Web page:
Author(s): McCarty JH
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Abstract The mammalian central nervous system (CNS) is comprised of billions of neurons and glia that are intertwined with an elaborate network of blood vessels. These various neural and vascular cell types actively converse with one another to form integrated, multifunctional complexes, termed neurovascular units. Cell-cell communication within neurovascular units promotes normal CNS development and homeostasis, and abnormal regulation of these events leads to a variety of debilitating CNS diseases. This review will summarize (1) cellular and molecular mechanisms that regulate physiological assembly and maintenance of neurovascular units; and (2) signaling events that induce pathological alterations in neurovascular unit formation and function. An emphasis will be placed on neural-vascular cell adhesion events mediated by integrins and their extracellular matrix (ECM) ligands. I will highlight the role of a specific adhesion and signaling axis involving alphavbeta8 integrin, latent transforming growth factor beta's (TGFbeta's), and canonical TGFbeta receptors. Possible functional links between components of this axis and other signal transduction cascades implicated in neurovascular development and disease will be discussed. Comprehensively understanding the pathways that regulate bidirectional neural-vascular cell contact and communication will provide new insights into the mechanisms of neurovascular unit development, physiology and disease.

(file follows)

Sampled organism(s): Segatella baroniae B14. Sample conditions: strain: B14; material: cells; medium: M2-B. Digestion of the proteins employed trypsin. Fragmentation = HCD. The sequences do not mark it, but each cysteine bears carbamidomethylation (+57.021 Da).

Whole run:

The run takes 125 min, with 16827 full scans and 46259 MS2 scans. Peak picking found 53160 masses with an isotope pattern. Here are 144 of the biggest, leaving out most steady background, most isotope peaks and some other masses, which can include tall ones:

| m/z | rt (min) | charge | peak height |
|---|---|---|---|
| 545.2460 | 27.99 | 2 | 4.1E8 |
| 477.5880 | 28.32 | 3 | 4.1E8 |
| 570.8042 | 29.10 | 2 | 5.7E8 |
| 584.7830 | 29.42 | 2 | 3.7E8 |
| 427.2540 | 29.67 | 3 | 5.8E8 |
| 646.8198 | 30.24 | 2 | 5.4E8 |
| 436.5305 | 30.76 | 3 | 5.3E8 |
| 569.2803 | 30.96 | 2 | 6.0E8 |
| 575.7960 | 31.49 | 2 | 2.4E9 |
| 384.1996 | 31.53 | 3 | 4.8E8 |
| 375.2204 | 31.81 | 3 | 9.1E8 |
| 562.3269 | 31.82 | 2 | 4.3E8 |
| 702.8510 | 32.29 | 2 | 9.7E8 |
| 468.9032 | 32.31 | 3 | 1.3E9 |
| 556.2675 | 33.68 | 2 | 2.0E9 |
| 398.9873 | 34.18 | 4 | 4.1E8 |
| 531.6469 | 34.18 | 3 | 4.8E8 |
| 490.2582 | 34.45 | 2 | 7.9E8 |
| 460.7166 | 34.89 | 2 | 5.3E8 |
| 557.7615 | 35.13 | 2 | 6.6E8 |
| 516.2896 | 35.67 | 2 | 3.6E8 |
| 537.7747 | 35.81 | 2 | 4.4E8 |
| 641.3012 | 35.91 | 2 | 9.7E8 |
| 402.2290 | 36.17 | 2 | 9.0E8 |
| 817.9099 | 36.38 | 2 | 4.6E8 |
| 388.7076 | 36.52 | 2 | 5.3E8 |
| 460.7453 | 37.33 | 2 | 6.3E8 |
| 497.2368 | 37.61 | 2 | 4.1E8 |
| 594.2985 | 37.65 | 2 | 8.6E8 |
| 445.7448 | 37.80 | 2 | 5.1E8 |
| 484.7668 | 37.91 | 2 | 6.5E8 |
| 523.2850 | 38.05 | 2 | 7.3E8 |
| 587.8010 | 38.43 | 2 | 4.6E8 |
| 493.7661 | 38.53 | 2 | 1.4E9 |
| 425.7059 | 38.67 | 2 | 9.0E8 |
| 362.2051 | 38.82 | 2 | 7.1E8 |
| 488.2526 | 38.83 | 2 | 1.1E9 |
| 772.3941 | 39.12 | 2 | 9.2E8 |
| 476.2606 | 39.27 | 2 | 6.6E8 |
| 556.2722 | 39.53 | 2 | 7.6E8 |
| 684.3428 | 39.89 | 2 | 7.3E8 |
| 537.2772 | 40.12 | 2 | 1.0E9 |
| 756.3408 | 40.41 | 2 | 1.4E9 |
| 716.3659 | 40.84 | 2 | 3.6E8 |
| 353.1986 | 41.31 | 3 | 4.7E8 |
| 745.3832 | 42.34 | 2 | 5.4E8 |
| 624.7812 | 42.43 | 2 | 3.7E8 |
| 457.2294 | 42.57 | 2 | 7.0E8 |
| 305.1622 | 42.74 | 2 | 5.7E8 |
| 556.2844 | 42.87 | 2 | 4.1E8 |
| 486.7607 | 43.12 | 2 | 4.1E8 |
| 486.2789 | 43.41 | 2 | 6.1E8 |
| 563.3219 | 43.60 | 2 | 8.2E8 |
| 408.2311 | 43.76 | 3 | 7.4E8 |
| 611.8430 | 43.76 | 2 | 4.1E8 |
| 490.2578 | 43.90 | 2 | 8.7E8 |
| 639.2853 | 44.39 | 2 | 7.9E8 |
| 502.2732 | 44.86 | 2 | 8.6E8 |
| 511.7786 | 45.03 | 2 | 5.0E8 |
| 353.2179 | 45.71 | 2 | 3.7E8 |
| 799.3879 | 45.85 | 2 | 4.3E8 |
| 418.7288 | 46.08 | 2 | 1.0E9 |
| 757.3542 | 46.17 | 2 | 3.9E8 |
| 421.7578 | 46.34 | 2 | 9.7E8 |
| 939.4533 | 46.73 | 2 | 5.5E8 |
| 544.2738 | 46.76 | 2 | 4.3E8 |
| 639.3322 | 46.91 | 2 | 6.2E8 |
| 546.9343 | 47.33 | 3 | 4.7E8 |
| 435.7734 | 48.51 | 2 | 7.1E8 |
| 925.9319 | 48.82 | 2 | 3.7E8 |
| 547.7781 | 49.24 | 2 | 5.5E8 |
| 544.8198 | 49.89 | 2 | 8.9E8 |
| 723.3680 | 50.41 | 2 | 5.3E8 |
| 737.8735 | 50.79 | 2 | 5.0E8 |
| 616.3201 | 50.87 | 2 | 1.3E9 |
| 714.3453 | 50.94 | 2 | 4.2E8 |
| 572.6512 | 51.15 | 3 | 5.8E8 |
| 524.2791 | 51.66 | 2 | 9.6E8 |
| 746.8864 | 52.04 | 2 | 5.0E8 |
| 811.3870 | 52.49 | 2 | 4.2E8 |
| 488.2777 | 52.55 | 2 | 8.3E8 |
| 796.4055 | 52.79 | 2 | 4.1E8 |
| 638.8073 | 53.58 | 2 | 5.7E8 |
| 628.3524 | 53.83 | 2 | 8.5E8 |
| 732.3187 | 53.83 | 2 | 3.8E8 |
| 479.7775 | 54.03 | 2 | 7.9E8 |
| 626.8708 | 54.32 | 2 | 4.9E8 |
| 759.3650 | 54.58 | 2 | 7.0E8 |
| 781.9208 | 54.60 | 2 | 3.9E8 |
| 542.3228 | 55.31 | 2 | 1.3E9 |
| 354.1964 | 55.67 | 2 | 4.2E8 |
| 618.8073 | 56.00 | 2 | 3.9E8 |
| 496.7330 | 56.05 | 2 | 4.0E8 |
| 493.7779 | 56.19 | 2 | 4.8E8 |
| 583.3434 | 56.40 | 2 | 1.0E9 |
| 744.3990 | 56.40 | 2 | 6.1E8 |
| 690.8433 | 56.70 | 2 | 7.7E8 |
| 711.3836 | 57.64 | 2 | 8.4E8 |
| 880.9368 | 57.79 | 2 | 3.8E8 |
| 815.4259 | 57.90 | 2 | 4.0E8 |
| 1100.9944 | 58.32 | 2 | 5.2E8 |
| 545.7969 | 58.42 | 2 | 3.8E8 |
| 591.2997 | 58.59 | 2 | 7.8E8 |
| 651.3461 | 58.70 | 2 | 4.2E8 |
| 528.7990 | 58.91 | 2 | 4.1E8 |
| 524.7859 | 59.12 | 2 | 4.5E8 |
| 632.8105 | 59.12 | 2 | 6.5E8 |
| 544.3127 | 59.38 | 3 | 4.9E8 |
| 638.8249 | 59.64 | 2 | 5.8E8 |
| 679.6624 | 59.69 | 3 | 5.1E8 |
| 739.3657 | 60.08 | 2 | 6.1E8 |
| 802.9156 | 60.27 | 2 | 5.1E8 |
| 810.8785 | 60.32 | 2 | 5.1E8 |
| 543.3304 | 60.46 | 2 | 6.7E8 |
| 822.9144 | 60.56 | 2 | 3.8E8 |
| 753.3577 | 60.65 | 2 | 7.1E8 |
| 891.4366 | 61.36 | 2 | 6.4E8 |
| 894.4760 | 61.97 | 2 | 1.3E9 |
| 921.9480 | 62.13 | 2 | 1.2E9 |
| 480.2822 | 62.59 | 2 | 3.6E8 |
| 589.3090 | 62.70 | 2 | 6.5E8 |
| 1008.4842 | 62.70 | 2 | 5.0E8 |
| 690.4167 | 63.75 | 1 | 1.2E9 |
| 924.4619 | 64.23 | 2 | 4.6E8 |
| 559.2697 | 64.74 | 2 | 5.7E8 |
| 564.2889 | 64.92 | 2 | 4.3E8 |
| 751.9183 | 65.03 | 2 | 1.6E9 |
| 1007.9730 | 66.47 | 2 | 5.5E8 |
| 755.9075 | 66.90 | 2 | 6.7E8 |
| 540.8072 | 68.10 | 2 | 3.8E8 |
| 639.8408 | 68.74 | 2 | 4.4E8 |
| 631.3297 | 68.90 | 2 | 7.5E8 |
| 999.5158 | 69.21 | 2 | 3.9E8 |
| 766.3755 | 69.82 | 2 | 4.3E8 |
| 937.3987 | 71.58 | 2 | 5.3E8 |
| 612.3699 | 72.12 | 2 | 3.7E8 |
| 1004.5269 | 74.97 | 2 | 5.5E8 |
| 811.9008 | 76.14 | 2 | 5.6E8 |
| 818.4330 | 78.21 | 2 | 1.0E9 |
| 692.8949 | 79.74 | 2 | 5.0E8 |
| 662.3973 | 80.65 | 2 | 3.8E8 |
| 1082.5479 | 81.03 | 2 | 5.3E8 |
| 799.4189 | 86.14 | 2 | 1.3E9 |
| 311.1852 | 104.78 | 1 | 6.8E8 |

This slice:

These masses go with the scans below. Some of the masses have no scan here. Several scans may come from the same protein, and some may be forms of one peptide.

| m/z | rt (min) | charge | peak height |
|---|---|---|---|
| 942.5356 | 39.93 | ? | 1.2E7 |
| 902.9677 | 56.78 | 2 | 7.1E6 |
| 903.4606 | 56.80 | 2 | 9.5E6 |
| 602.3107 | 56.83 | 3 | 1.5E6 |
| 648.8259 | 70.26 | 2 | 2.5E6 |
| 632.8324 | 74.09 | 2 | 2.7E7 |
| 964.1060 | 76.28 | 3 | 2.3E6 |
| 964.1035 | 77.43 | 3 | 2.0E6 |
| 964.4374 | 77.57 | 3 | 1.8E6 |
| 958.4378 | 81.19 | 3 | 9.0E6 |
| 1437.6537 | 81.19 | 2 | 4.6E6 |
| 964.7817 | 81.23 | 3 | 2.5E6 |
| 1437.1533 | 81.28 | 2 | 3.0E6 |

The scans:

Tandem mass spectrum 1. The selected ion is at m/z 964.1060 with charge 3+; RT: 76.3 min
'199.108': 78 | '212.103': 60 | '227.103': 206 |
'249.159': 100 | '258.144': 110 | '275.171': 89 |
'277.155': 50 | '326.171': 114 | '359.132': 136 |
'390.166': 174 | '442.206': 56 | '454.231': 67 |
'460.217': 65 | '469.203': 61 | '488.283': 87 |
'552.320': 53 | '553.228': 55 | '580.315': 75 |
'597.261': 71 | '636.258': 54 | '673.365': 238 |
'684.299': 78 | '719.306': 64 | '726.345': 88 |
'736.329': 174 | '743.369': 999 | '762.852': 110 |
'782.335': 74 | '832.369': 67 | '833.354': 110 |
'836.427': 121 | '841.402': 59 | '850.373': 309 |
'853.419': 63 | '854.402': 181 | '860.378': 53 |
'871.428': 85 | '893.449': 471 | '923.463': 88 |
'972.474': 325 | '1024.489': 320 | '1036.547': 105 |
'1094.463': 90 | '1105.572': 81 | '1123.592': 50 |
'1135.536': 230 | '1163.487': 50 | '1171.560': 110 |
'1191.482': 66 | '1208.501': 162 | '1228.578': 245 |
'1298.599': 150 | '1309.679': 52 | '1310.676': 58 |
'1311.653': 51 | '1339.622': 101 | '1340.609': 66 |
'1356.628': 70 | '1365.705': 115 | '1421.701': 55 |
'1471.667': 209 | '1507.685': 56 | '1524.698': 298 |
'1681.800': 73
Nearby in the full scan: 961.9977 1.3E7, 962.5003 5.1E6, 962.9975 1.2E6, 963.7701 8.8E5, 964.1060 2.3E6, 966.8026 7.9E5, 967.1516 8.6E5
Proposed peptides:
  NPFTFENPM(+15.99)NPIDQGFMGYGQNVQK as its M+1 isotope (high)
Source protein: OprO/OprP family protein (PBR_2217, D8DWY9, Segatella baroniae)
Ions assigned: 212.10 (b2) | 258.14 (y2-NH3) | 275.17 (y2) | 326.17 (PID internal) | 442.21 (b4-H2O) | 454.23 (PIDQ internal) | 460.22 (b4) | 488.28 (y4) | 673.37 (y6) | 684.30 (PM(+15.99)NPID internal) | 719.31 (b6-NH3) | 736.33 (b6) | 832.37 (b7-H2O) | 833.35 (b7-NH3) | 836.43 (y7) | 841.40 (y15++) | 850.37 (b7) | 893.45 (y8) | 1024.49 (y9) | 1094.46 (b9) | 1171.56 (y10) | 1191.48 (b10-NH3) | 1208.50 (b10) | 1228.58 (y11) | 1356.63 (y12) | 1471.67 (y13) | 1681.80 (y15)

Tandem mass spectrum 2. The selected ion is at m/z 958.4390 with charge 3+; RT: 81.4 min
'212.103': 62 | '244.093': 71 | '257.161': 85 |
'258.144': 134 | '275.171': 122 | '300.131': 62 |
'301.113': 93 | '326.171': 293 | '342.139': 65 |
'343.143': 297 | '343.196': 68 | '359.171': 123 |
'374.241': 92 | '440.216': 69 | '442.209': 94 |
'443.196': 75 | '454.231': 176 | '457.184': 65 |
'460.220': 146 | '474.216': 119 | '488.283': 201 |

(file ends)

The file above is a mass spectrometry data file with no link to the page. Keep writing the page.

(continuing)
This article was published in Cell Adh Migr
and referenced in Journal of Anesthesia & Clinical Research